Revisiting Khesum Village -- icon of Tibet's democratic reform

Updated 2018-03-30 13:41:01 Xinhua

A panorama of Khesum, a small village in southwest China's Tibet, March 20, 2018. (Xinhua/Yu Gang)

Two hours of drive southeast from Lhasa, capital of Tibet Autonomous Region, brings one to Khesum village, situated amongst the mountainous landscape along the Yarlung River valley.

Small as the village is, with a population of just 700, Khesum was the starting point of sweeping democratic reform in 1959, which ended feudal serfdom under theocracy and began a new chapter for the plateau region in southwest China.

On June 6, 1959, 302 serfs in the village, clad in rags, elected the preparatory committee for the first association of peasants in Tibet. The day marked the beginning of community-level democracy in Tibet.

Serfs' Emancipation Day is celebrated in Tibet on Wednesday. During the reform, more than one million people, or 90 percent of the region's population at that time, were emancipated from the feudal serf system in 1959.

In Khesum, there are about 100 elderly villagers who lived through the reform period and all of them had been serfs. The dark pages of history have turned, but they should never be forgotten, the elderly villagers said.

Sonam Dondrup was a serf until the age of 16, and his memories of the old days have barely faded. "I got up before the sunrise to work in the fields. I could never be late. If I was late, I would be whipped," he said.

"After the landowners ran away, no one had any idea what the future would bring. It was not until my family burnt the land contract and the debt papers that the idea of liberation finally sank in," the now 75-year-old man said.

Sonam Dondrup now lives in peaceful retirement. Every morning, he takes his great-grandson to kindergarten and then goes to the nearby Changzhu Monastery to pray.

Penpa Tsering, Communist Party secretary of the village, said Khesum is one of the most developed villages under the jurisdiction of Changzhu Township in the city of Shannan.

It has 55 students attending the local kindergarten and school. Over half of the families have cars. Per capita annual income in 2017 was around 17,000 yuan (about 2,700 U.S. dollars). No one lives under poverty line.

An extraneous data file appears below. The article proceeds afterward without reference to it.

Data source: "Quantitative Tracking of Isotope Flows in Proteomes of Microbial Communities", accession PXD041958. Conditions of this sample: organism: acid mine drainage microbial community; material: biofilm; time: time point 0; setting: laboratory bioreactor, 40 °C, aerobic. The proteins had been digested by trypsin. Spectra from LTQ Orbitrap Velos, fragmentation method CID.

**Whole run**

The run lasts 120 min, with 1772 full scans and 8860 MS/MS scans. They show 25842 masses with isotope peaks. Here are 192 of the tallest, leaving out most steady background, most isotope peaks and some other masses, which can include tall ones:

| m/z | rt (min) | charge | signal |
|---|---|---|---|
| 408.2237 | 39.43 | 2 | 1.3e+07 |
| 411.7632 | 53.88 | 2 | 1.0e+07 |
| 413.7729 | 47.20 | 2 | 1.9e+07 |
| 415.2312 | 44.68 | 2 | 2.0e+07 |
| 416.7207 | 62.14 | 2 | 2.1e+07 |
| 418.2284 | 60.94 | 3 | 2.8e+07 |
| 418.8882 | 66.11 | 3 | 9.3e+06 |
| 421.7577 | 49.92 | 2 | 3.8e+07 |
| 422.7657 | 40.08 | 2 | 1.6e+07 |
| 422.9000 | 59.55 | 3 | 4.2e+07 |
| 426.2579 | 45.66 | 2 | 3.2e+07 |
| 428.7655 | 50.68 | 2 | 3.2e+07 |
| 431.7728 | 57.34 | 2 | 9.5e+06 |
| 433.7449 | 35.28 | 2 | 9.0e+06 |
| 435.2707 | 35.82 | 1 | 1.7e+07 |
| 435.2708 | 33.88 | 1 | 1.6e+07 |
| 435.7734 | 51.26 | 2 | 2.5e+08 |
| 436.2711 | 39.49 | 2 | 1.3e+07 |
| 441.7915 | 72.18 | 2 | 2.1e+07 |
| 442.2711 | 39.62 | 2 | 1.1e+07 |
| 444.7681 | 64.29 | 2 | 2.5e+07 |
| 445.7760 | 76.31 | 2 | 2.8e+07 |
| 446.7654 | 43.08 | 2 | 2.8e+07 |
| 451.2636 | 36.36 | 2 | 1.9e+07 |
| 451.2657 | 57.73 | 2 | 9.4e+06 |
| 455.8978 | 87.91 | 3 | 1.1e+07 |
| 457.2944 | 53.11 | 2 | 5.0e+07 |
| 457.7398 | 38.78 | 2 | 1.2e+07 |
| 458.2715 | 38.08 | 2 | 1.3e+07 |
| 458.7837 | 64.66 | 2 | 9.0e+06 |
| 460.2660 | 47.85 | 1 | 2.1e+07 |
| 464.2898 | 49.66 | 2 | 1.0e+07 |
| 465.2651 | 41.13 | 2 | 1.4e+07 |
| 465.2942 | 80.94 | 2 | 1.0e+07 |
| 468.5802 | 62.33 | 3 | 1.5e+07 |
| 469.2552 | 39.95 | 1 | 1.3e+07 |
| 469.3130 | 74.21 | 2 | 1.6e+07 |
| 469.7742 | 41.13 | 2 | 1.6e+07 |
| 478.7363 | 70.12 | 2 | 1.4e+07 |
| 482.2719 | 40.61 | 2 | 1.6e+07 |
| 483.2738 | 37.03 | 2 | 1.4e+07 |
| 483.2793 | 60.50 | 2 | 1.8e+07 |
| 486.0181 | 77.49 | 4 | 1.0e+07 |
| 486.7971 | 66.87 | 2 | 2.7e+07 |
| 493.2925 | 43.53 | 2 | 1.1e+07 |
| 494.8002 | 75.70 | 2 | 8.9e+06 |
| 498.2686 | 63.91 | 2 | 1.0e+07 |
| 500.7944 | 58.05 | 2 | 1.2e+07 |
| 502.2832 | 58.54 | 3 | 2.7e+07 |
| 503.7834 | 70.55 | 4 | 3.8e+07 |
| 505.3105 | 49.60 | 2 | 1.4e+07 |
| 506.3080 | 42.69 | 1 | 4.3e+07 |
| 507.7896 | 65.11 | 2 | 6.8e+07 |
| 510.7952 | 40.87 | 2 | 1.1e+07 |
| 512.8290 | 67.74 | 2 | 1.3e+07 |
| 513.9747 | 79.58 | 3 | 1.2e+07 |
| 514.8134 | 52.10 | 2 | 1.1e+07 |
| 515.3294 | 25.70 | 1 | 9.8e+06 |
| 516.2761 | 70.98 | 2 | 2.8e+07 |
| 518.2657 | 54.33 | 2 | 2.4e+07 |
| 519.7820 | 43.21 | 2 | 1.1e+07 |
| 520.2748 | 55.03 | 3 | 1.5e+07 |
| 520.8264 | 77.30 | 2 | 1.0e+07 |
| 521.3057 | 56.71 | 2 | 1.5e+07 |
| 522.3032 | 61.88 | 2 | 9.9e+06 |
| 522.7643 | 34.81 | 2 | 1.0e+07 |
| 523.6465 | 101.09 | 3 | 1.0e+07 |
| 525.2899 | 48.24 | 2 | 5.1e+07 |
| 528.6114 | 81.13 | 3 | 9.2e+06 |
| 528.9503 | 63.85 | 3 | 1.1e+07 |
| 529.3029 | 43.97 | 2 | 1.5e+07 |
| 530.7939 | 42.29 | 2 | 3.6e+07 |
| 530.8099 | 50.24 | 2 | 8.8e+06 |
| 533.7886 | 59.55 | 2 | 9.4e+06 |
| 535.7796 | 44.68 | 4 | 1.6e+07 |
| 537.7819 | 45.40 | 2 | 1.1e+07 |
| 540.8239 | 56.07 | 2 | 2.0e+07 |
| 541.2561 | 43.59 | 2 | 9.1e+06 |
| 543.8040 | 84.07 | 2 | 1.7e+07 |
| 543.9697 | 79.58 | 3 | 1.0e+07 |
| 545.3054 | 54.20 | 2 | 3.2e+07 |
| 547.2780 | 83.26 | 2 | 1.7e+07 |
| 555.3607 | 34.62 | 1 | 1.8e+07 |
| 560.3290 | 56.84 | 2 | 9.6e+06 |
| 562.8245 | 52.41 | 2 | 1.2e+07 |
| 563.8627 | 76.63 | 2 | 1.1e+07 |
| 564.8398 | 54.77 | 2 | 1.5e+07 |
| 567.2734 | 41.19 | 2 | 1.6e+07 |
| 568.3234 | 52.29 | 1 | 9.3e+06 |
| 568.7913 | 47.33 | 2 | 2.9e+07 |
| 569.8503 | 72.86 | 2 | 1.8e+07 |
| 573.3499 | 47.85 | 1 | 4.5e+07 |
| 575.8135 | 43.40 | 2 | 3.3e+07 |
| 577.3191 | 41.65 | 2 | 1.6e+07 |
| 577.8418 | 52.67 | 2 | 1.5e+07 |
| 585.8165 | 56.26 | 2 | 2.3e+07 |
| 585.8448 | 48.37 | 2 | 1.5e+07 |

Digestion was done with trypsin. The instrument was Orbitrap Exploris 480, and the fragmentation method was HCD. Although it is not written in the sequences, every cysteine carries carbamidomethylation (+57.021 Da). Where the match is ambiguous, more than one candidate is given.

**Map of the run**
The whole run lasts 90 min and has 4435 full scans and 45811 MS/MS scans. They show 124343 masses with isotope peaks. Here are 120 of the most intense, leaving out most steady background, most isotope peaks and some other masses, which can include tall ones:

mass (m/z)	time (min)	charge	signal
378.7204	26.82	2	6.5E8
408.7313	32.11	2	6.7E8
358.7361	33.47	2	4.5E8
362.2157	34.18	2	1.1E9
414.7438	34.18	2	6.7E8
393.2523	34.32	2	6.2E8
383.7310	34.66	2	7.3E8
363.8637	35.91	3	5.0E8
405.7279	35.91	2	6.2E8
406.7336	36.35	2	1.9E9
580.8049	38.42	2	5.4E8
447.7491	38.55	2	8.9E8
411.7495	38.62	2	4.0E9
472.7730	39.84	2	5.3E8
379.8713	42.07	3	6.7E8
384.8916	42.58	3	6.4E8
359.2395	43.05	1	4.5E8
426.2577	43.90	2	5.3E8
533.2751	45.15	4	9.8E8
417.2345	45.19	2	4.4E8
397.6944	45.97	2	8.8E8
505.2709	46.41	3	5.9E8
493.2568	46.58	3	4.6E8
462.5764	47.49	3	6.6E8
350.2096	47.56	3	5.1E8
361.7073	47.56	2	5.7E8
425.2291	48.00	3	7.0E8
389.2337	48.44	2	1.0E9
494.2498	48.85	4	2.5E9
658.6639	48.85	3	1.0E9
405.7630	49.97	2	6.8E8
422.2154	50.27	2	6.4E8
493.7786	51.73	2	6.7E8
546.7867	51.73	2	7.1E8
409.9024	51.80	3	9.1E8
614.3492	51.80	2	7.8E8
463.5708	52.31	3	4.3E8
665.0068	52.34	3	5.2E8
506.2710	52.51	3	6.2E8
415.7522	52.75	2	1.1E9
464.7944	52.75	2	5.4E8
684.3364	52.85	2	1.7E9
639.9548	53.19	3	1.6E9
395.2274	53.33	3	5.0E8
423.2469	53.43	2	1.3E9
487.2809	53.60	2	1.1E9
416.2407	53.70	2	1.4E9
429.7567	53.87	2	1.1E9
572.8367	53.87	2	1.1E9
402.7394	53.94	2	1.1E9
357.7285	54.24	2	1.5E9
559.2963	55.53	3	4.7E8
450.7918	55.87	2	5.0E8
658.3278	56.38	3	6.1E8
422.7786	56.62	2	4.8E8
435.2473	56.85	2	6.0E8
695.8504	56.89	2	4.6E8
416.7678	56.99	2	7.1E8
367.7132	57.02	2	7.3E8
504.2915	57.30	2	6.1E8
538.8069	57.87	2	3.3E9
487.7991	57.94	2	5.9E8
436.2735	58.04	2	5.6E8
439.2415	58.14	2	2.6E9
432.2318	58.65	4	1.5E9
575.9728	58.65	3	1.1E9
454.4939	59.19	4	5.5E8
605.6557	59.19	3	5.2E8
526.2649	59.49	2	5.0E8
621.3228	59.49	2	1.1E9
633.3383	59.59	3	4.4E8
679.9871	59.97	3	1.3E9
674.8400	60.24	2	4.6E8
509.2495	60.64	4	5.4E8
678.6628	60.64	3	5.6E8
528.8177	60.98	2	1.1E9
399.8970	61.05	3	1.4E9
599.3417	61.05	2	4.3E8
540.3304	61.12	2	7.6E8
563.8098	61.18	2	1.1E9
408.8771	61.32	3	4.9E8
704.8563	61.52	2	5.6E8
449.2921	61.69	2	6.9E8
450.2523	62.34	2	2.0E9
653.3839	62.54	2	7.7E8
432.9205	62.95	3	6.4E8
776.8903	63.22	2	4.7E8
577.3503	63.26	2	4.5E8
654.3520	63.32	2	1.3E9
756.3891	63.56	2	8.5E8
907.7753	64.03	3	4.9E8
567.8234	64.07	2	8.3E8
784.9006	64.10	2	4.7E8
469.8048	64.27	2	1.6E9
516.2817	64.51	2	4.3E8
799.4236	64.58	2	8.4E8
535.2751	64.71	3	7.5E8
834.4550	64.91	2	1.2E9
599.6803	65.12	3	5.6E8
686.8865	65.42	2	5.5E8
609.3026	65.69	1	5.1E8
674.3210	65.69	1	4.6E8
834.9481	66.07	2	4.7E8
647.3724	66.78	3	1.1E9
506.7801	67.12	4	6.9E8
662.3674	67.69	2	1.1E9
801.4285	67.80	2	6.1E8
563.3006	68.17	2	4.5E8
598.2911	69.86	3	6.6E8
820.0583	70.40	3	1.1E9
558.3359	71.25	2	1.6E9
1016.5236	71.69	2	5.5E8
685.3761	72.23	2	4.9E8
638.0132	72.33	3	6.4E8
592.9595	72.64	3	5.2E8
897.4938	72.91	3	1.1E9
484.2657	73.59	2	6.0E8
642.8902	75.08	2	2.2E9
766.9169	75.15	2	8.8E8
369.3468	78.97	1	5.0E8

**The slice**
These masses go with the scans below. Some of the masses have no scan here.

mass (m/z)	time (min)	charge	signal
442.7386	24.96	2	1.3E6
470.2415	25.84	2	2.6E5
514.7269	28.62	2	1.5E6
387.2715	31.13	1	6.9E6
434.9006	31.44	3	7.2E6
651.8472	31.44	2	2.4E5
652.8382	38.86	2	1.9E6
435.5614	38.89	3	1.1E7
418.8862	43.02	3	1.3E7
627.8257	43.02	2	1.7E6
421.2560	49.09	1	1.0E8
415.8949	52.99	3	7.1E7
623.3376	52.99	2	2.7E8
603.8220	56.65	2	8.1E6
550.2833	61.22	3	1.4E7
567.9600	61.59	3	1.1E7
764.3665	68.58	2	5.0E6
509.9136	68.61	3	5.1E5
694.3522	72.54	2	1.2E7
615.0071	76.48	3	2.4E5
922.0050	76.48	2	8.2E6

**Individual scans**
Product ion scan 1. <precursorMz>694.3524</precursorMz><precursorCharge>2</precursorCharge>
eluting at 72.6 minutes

A bare-footed man suffering from extreme starvation stole a plate of dog food. When the theft was discovered by a steward, the man received a whipping. This scene was everyday life in Khesum about 59 years ago. Now it only exists on stage.

In Shannan, actor Tsewang Lodro, 37, plays Trilai, the serf, in the one-hour play "The Tears of Serfs", which was staged on Tuesday.

"I've spent a lot of time rehearsing this month. It satisfies me that my acting makes the audience cry at the destruction and despair, and laugh at the ridiculous and funny," Tsewang Lodro said.

Director Basang Tsering said writing the script for the play was easy. Almost every family had memories. "My job was to collect the stories and guide the actors and actresses to render them in an artistic form," he said.

Conditions of serfs and slaves in Tibet have been documented in many historical records and traveler's tales.

"Young people may feel uncomfortable seeing the scene on stage, but the history of Tibet was more cruel than what is shown here," said Sonam Londrup, an audience member.


Grandmother Chiga was one of the first few females to become Communist Party members in Khesum in 1959. Until she passed away in 1995, she was one of the revered villagers.

"Mother was shy. She was elected to the village committee to represent the interests of women. She was a serf, and used to say 'I did not grow up eating tsampa [dough made from barley flour], but eating bitterness, being beaten and cursed,'" said Losang Qozom, her daughter.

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